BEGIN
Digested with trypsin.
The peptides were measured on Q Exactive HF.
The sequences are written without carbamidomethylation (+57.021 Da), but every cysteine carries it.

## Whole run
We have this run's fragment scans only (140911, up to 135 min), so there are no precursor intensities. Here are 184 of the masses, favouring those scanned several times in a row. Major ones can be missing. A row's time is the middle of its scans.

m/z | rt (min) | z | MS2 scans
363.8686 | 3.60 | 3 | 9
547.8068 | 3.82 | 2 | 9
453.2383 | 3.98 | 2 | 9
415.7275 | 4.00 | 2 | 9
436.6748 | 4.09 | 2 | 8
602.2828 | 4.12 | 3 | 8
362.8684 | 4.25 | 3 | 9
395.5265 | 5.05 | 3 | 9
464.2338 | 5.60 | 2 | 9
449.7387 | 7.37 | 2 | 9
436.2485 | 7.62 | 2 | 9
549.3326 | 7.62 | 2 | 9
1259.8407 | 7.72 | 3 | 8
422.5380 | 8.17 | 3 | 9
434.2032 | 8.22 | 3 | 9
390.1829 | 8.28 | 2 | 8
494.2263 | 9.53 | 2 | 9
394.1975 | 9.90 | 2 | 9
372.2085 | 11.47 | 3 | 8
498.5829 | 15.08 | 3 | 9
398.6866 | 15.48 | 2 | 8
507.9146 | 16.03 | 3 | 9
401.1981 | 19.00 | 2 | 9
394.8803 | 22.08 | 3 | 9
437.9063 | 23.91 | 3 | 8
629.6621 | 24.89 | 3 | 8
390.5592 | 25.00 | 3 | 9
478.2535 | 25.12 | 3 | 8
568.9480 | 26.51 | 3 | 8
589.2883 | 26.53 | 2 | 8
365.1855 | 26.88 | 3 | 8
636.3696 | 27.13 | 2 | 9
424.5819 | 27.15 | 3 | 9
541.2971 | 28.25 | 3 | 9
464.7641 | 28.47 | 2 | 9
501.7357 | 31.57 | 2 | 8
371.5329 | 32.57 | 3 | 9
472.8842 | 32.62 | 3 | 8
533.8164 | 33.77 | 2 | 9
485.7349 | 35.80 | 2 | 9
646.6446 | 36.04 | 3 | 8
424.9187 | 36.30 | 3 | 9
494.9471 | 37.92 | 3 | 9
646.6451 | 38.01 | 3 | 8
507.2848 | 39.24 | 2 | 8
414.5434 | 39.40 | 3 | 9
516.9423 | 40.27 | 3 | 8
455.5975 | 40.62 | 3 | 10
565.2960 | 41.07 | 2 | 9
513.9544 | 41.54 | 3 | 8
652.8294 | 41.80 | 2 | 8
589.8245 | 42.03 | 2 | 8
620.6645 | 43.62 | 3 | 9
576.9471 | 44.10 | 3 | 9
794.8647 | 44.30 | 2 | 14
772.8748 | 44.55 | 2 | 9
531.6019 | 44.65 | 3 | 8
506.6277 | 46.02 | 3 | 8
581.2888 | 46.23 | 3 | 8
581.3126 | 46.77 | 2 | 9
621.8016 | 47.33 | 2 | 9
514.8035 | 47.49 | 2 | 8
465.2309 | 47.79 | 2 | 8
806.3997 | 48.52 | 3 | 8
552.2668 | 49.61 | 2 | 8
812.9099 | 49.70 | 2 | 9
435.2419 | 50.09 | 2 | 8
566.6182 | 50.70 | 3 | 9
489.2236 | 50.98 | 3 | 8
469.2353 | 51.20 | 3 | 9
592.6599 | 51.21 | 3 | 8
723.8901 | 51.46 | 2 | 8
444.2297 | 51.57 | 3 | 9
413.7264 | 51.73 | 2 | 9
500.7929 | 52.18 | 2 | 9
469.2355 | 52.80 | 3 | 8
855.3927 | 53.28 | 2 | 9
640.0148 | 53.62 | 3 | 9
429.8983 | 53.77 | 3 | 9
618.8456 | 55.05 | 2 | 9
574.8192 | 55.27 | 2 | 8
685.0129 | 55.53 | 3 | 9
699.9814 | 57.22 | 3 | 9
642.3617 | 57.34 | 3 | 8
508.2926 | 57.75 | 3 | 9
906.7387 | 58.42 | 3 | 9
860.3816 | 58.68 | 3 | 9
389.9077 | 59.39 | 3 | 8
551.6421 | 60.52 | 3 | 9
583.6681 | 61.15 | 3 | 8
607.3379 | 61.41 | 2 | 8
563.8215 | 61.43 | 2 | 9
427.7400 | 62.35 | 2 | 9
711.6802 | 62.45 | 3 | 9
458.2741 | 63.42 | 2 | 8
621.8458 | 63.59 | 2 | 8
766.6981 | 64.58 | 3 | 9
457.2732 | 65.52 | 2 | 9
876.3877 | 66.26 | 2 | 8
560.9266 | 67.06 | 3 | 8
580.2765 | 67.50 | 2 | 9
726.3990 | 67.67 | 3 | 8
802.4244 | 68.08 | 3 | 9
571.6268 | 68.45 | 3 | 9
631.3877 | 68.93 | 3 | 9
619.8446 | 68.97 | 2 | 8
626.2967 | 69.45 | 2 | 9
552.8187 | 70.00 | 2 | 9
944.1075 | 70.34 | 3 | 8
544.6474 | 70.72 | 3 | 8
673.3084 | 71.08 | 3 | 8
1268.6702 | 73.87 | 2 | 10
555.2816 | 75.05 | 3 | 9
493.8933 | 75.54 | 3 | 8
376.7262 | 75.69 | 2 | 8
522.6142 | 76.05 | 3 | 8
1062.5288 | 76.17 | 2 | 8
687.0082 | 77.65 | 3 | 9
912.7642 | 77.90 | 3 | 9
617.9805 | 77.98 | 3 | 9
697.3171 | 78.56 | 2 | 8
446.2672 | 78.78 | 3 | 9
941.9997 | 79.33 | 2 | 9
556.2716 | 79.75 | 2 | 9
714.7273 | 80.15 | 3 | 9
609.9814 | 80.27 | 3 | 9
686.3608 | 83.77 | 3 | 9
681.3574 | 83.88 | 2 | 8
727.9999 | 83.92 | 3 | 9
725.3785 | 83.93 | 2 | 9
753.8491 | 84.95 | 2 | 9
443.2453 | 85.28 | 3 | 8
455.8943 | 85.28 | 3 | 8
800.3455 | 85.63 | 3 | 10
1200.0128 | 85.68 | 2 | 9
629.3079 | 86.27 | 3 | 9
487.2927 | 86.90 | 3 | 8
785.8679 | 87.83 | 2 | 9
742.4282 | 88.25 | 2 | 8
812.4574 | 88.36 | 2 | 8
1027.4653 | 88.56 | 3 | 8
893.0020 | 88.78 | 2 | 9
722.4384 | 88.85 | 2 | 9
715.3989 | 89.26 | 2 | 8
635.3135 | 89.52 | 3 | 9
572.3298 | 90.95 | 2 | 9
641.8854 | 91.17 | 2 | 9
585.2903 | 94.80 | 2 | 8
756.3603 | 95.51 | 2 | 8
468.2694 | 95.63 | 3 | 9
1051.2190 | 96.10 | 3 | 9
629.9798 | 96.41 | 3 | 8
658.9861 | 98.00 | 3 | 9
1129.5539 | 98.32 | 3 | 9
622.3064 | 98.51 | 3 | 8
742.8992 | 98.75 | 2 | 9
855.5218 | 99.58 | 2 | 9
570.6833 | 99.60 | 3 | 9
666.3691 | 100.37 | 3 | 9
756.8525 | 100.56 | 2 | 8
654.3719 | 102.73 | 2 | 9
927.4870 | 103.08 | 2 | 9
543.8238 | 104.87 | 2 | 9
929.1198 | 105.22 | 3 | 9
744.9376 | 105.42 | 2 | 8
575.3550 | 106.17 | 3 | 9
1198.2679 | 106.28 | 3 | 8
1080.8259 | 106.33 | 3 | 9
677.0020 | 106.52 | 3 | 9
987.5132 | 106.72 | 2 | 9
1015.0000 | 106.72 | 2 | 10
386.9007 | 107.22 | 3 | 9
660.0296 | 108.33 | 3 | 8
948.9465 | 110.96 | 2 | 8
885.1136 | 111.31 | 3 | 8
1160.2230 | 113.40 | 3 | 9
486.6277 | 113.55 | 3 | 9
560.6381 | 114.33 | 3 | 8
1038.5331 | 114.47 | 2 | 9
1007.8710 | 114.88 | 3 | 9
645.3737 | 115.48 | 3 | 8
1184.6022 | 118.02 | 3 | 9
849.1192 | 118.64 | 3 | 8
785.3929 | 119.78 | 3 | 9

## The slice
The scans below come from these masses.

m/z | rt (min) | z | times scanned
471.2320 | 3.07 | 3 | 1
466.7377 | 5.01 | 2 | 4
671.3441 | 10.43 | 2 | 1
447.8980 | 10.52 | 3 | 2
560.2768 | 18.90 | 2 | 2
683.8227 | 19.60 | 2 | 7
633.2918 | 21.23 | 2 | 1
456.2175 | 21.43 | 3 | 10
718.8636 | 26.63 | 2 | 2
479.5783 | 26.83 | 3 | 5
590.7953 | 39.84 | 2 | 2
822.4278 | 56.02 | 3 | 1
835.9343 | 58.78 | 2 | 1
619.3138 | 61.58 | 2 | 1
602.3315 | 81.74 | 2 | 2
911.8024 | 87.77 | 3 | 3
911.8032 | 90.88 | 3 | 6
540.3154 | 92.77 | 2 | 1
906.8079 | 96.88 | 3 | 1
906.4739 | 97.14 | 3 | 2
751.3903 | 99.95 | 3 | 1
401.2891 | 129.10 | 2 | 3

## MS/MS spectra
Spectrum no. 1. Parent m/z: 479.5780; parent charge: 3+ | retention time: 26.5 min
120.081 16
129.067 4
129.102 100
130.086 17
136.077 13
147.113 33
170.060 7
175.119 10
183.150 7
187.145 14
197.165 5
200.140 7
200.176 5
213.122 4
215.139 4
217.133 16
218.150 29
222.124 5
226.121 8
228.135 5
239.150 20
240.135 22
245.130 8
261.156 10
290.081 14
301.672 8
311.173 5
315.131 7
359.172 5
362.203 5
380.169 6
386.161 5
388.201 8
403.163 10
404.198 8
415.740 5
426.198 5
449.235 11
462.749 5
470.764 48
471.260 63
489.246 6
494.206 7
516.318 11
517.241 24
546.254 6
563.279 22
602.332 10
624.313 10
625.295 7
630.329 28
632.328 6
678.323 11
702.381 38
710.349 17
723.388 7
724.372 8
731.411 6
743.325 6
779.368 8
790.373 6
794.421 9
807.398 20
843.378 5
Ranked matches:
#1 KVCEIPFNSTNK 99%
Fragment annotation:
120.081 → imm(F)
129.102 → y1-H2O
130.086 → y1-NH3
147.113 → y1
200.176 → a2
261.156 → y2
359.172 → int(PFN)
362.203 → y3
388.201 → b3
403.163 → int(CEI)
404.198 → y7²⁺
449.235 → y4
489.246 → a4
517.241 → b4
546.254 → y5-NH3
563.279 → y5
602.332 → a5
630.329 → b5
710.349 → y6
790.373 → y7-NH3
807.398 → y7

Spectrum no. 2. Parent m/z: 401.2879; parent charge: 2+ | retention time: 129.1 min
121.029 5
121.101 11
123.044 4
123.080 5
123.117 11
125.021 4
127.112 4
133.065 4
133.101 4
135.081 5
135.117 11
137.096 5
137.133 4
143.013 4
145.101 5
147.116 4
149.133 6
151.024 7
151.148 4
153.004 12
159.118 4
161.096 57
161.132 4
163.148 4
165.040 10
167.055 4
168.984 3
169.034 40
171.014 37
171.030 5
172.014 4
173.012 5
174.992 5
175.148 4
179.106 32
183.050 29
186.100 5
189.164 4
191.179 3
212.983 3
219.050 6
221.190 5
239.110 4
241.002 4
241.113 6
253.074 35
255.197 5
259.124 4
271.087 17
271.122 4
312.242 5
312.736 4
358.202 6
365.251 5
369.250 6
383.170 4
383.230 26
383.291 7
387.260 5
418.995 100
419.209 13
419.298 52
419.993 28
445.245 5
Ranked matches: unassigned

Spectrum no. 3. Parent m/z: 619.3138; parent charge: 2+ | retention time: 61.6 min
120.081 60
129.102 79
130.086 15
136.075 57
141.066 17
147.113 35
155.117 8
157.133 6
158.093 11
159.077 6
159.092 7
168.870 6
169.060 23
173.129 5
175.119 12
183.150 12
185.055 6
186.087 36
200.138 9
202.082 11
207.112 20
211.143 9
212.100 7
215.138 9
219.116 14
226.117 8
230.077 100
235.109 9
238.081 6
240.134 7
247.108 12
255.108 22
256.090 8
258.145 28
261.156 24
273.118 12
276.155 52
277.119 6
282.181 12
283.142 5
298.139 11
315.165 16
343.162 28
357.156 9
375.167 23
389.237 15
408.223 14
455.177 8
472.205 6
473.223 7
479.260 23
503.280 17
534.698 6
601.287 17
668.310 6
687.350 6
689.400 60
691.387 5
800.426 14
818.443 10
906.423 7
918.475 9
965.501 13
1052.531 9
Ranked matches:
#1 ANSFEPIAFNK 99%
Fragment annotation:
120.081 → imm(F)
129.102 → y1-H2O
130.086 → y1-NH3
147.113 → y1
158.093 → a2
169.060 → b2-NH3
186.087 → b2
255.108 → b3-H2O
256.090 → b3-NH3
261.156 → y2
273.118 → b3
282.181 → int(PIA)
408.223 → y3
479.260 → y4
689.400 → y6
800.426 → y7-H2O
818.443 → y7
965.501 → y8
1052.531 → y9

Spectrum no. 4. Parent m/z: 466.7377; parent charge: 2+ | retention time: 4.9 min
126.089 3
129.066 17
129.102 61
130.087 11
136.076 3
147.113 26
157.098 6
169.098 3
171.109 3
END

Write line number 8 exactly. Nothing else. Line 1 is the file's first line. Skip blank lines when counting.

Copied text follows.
547.8068 | 3.82 | 2 | 9